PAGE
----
Election uncertainty and post-secondary education

James Compton

Election time will soon be upon us. The 42nd Ontario general election is scheduled to be held on or before June 7, 2018. For political junkies like me this is a lot of fun. I'm drawn to the uncertainty of it all and the raw politics of competition for popular support. But beyond the spectacle of the political horse race lies the much more sober and serious consideration of public policy. Dropping the writ is a constitutional convention that opens up a liminal space full of possibility and potential for social and economic change. Change, of course, is in the eye of the beholder. The cry of "It's time for change" is a perennial favourite of all opposition parties, while governing parties usually settle into some form of its narrative opposite.

Perspectives on the social good vary depending on one's political persuasion. But what about post-secondary education (PSE)? What are the issues confronting educators across the province, and what have the three political parties said about them? There are many, but I'll focus on three: funding; faculty renewal; and fairness for contract academic staff (CAS).

Public funding for higher education has been in decline across the country and in Ontario since the 1980s. In 1987 close to 80 per cent of operating revenues came from the government; today it is below 50 per cent. In Ontario this problem is particularly acute. Considered on a per-student basis, Ontario is in last place among all provinces. In 2008/09 the Ontario government contributed $8,486 per student in current dollars. Today that number stands at $7,692. The Canadian average is $12,562, with Newfoundland claiming the top spot, spending $24,252 per student. To make up for this decline tuition fees have been allowed to rise, with Ontario now holding the ignominious position of having the highest payments in the country. Fees for international students have also risen, creating barriers to entry for students.

The decrease in public funding for PSE has also negatively affected faculty renewal. If you've noticed that your classes have become larger over the years, you're not alone. Ontario has the worst student-to-faculty ratio in the country. In 2016/17 the national average was 22 students for every full-time faculty member at a university. In Ontario it was 31 students, according to figures provided by the Ontario Confederation of University Faculty Associations (OCUFA). This has serious impacts on the quality of teaching.

The over-reliance on poorly paid CAS at universities and colleges has gained significant attention in the last few years, and for good reason. OCUFA estimates that the number of courses taught by CAS in Ontario nearly doubled since 2000. The fight against this trend has spread in the past few years, and UWOFA can claim to have played a role in the growing public awareness of the problem having made gains for CAS a key bargaining goal in our 2014 negotiation round.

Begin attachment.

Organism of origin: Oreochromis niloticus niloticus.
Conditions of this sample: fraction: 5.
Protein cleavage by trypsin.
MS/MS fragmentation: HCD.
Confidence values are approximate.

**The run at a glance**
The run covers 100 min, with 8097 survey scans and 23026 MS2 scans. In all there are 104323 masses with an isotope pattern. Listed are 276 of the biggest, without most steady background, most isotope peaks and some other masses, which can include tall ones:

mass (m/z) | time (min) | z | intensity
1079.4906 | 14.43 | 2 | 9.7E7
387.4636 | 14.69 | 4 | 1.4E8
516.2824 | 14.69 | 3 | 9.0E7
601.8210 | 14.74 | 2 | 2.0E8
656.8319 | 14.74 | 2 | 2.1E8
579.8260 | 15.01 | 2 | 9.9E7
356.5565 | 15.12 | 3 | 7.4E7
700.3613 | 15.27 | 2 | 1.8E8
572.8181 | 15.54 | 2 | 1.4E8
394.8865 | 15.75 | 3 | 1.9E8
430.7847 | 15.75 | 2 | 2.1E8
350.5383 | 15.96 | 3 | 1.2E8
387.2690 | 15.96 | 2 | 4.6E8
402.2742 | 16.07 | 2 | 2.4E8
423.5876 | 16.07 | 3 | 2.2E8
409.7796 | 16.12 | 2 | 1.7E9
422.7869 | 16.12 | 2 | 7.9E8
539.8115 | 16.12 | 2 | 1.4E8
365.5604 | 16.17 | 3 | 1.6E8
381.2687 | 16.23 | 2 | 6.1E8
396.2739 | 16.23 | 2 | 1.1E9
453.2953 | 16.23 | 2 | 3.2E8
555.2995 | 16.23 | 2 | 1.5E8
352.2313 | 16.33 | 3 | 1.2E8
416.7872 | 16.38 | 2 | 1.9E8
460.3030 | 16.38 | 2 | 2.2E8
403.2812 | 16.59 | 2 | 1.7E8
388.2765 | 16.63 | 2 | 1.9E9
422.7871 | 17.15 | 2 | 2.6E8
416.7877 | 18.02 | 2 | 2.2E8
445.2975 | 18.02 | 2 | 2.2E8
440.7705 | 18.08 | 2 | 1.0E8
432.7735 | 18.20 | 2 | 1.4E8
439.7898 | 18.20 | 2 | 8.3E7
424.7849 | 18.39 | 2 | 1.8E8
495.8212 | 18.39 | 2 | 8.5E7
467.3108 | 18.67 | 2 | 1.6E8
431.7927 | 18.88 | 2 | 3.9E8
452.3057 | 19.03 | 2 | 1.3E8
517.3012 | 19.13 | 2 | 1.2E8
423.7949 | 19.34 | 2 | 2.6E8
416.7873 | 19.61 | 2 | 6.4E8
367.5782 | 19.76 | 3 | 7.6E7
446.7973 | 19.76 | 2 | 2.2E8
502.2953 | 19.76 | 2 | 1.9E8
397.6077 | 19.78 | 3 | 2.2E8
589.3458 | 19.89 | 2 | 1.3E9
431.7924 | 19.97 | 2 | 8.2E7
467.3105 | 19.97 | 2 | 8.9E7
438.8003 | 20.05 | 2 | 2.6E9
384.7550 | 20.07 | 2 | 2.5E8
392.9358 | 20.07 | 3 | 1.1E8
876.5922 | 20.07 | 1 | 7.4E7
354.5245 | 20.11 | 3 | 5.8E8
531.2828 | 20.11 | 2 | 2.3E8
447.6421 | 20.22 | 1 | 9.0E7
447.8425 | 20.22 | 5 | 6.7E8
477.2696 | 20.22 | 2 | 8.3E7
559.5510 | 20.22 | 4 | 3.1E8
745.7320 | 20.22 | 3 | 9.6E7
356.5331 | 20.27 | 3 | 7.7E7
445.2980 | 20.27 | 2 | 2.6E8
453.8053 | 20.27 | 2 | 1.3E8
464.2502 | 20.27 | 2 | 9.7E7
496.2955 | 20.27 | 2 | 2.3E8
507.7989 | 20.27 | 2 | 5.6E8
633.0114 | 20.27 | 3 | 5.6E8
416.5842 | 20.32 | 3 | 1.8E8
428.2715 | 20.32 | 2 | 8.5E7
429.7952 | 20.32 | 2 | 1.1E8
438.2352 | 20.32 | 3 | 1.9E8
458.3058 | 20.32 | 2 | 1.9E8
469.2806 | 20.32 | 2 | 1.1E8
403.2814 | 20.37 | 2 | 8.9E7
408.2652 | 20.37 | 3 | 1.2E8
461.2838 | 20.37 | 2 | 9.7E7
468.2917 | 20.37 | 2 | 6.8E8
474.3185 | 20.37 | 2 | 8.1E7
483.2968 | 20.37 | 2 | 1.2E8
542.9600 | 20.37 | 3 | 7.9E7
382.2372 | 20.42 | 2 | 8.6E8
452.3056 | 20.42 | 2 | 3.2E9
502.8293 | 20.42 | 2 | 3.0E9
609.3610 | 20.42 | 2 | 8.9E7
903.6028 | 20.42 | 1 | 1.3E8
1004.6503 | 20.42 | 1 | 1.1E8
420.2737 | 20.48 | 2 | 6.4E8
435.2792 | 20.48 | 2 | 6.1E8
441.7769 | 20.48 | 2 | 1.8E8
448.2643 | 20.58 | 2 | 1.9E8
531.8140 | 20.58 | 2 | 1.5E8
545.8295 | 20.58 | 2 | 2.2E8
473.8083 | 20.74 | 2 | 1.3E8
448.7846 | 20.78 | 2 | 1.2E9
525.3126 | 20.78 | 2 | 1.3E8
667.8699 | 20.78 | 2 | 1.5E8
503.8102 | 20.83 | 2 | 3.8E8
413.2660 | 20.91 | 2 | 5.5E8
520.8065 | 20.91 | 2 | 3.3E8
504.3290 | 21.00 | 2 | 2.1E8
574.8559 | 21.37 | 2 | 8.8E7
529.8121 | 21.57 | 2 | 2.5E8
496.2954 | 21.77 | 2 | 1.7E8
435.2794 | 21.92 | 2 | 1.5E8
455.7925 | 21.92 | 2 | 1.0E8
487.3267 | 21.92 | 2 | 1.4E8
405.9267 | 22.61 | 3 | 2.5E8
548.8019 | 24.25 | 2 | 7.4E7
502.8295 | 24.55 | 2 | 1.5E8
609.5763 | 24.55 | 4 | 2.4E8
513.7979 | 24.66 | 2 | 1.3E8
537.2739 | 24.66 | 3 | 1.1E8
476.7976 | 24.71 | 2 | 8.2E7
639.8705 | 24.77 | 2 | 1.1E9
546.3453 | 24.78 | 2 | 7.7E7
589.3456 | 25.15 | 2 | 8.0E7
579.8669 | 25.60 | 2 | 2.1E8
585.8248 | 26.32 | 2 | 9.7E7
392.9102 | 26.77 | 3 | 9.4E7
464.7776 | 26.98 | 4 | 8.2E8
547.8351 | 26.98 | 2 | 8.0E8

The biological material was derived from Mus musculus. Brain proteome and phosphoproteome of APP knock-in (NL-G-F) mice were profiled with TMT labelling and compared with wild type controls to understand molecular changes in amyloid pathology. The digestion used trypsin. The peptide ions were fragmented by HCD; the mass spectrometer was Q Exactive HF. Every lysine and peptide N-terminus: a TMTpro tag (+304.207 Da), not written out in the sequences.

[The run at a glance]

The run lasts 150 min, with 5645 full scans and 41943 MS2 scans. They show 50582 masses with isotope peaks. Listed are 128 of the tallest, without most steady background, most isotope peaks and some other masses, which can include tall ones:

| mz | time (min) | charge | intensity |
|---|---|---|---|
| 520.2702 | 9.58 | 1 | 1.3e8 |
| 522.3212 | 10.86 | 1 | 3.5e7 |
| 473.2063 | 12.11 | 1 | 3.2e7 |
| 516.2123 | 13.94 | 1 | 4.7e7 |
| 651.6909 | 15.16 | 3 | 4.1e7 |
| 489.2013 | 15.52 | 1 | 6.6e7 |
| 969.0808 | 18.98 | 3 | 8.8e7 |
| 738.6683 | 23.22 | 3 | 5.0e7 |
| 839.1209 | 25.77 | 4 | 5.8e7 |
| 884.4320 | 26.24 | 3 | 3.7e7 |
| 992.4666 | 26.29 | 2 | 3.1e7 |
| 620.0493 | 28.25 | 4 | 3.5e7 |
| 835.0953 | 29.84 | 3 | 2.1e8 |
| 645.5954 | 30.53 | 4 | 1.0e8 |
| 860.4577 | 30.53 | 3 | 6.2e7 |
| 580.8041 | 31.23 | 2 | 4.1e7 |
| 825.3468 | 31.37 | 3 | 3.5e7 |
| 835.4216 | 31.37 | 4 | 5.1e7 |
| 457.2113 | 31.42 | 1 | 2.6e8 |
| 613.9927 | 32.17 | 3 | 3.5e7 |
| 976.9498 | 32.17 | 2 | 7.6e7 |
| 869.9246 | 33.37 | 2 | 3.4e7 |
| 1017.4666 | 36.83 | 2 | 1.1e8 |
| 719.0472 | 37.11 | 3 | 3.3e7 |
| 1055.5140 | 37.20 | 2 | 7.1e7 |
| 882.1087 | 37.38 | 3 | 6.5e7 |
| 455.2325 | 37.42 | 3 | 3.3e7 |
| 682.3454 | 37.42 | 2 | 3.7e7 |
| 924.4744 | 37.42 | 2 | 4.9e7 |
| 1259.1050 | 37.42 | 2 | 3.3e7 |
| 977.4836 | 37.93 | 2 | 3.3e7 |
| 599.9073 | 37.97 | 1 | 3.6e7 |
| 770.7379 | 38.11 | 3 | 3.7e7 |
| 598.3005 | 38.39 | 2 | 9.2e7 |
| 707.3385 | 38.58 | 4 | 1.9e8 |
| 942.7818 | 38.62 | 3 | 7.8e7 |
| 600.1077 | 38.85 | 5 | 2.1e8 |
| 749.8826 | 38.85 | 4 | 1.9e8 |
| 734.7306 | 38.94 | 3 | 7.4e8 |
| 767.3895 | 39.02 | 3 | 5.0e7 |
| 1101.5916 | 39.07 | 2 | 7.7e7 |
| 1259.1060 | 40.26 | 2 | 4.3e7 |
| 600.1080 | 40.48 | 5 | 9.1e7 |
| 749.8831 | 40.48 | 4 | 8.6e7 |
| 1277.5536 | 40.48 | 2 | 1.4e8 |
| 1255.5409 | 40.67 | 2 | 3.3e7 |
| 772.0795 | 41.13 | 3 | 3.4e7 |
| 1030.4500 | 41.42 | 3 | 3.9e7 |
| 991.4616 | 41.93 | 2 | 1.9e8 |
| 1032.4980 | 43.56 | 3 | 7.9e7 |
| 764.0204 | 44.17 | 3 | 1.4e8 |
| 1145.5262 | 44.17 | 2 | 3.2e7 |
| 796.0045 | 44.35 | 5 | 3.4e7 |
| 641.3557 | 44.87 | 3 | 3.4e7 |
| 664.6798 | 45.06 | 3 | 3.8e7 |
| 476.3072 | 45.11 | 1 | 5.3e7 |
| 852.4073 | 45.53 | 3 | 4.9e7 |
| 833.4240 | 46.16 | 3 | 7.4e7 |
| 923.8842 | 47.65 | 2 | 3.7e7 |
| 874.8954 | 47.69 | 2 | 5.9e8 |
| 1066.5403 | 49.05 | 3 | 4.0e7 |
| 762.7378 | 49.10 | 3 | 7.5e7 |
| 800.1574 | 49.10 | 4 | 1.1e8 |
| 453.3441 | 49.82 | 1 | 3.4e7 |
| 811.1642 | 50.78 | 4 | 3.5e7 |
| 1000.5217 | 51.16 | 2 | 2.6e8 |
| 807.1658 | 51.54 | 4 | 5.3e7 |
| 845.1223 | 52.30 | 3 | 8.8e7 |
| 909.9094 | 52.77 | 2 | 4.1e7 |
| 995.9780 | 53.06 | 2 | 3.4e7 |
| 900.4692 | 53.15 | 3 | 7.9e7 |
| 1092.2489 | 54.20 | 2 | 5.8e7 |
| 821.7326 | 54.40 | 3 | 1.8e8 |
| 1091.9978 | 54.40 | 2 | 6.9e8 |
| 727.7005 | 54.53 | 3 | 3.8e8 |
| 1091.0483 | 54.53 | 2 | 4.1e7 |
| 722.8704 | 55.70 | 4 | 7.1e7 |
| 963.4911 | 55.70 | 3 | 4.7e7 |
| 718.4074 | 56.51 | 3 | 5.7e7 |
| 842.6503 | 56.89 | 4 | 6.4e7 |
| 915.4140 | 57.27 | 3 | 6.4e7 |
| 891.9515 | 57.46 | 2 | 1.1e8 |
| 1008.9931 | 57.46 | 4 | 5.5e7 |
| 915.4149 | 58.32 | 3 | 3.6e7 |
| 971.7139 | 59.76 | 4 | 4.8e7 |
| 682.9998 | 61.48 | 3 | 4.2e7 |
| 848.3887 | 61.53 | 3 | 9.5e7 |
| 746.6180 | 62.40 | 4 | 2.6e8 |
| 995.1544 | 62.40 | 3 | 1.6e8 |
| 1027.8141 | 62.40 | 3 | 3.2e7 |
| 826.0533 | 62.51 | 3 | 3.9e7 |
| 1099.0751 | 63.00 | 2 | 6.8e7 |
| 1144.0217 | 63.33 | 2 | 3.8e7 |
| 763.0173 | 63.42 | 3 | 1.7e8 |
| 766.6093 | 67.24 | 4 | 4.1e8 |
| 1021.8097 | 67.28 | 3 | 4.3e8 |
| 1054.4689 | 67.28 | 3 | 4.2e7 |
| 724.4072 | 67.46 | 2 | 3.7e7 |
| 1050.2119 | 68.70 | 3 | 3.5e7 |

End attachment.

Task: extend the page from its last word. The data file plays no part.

So what have the parties said about all this? Well, for the most part we have no clue. As I write this short column, the Ontario Progressive Conservative Party is mired in scandal and internal party intrigue as they begin the process of choosing a new leader. They did have a party platform. The “People’s Guarantee” was released to quite a bit of fanfare at the party’s policy convention in Toronto last November. But it has since been scrubbed from the party’s official website, while some of the leadership candidates have disowned it.

What about the NDP? A visit to the party’s official website at the time of writing found four key issues: Ontario Hydro rates; seniors care; universal Pharmacare; and mental health services. All important issues, but nothing on PSE.

That leaves the governing Liberals, who unlike the opposition, can be judged on their legislative record. Are they going to improve public funding for PSE? Here we have a concrete policy to examine. The Liberal government has made fundamental changes to the funding model. In the past, universities and colleges received money tied to their enrolment. That is changing. Under the new plan – dubbed Corridor Funding – universities will have to keep enrolment within 3 percentage points of a target that has been negotiated between each institution and the provincial government. Funding will not be available for enrolment growth beyond that target. However, if enrolment falls below -3 per cent (the lower end of the corridor) provincial operating grants will fall, but the school won’t lose all of that per-student funding.

Critics have suggested this new model will help smaller northern universities, such as Laurentian, where enrolment is expected to slide, but that it will hurt larger southern schools, like Western, where enrolment growth is expected to continue. One thing appears certain, though: it won’t move Ontario up the provincial rankings for PSE funding.

What to do? My only suggestion is to press your local candidate for further information on their PSE policies. As I’ve said, elections are full of uncertainty, and on this score, the 2018 race won’t disappoint.

James Compton is an associate professor in the Faculty of Information and Media Studies. He is president of the Canadian Association of University Teachers (CAUT) and a former president of UWOFA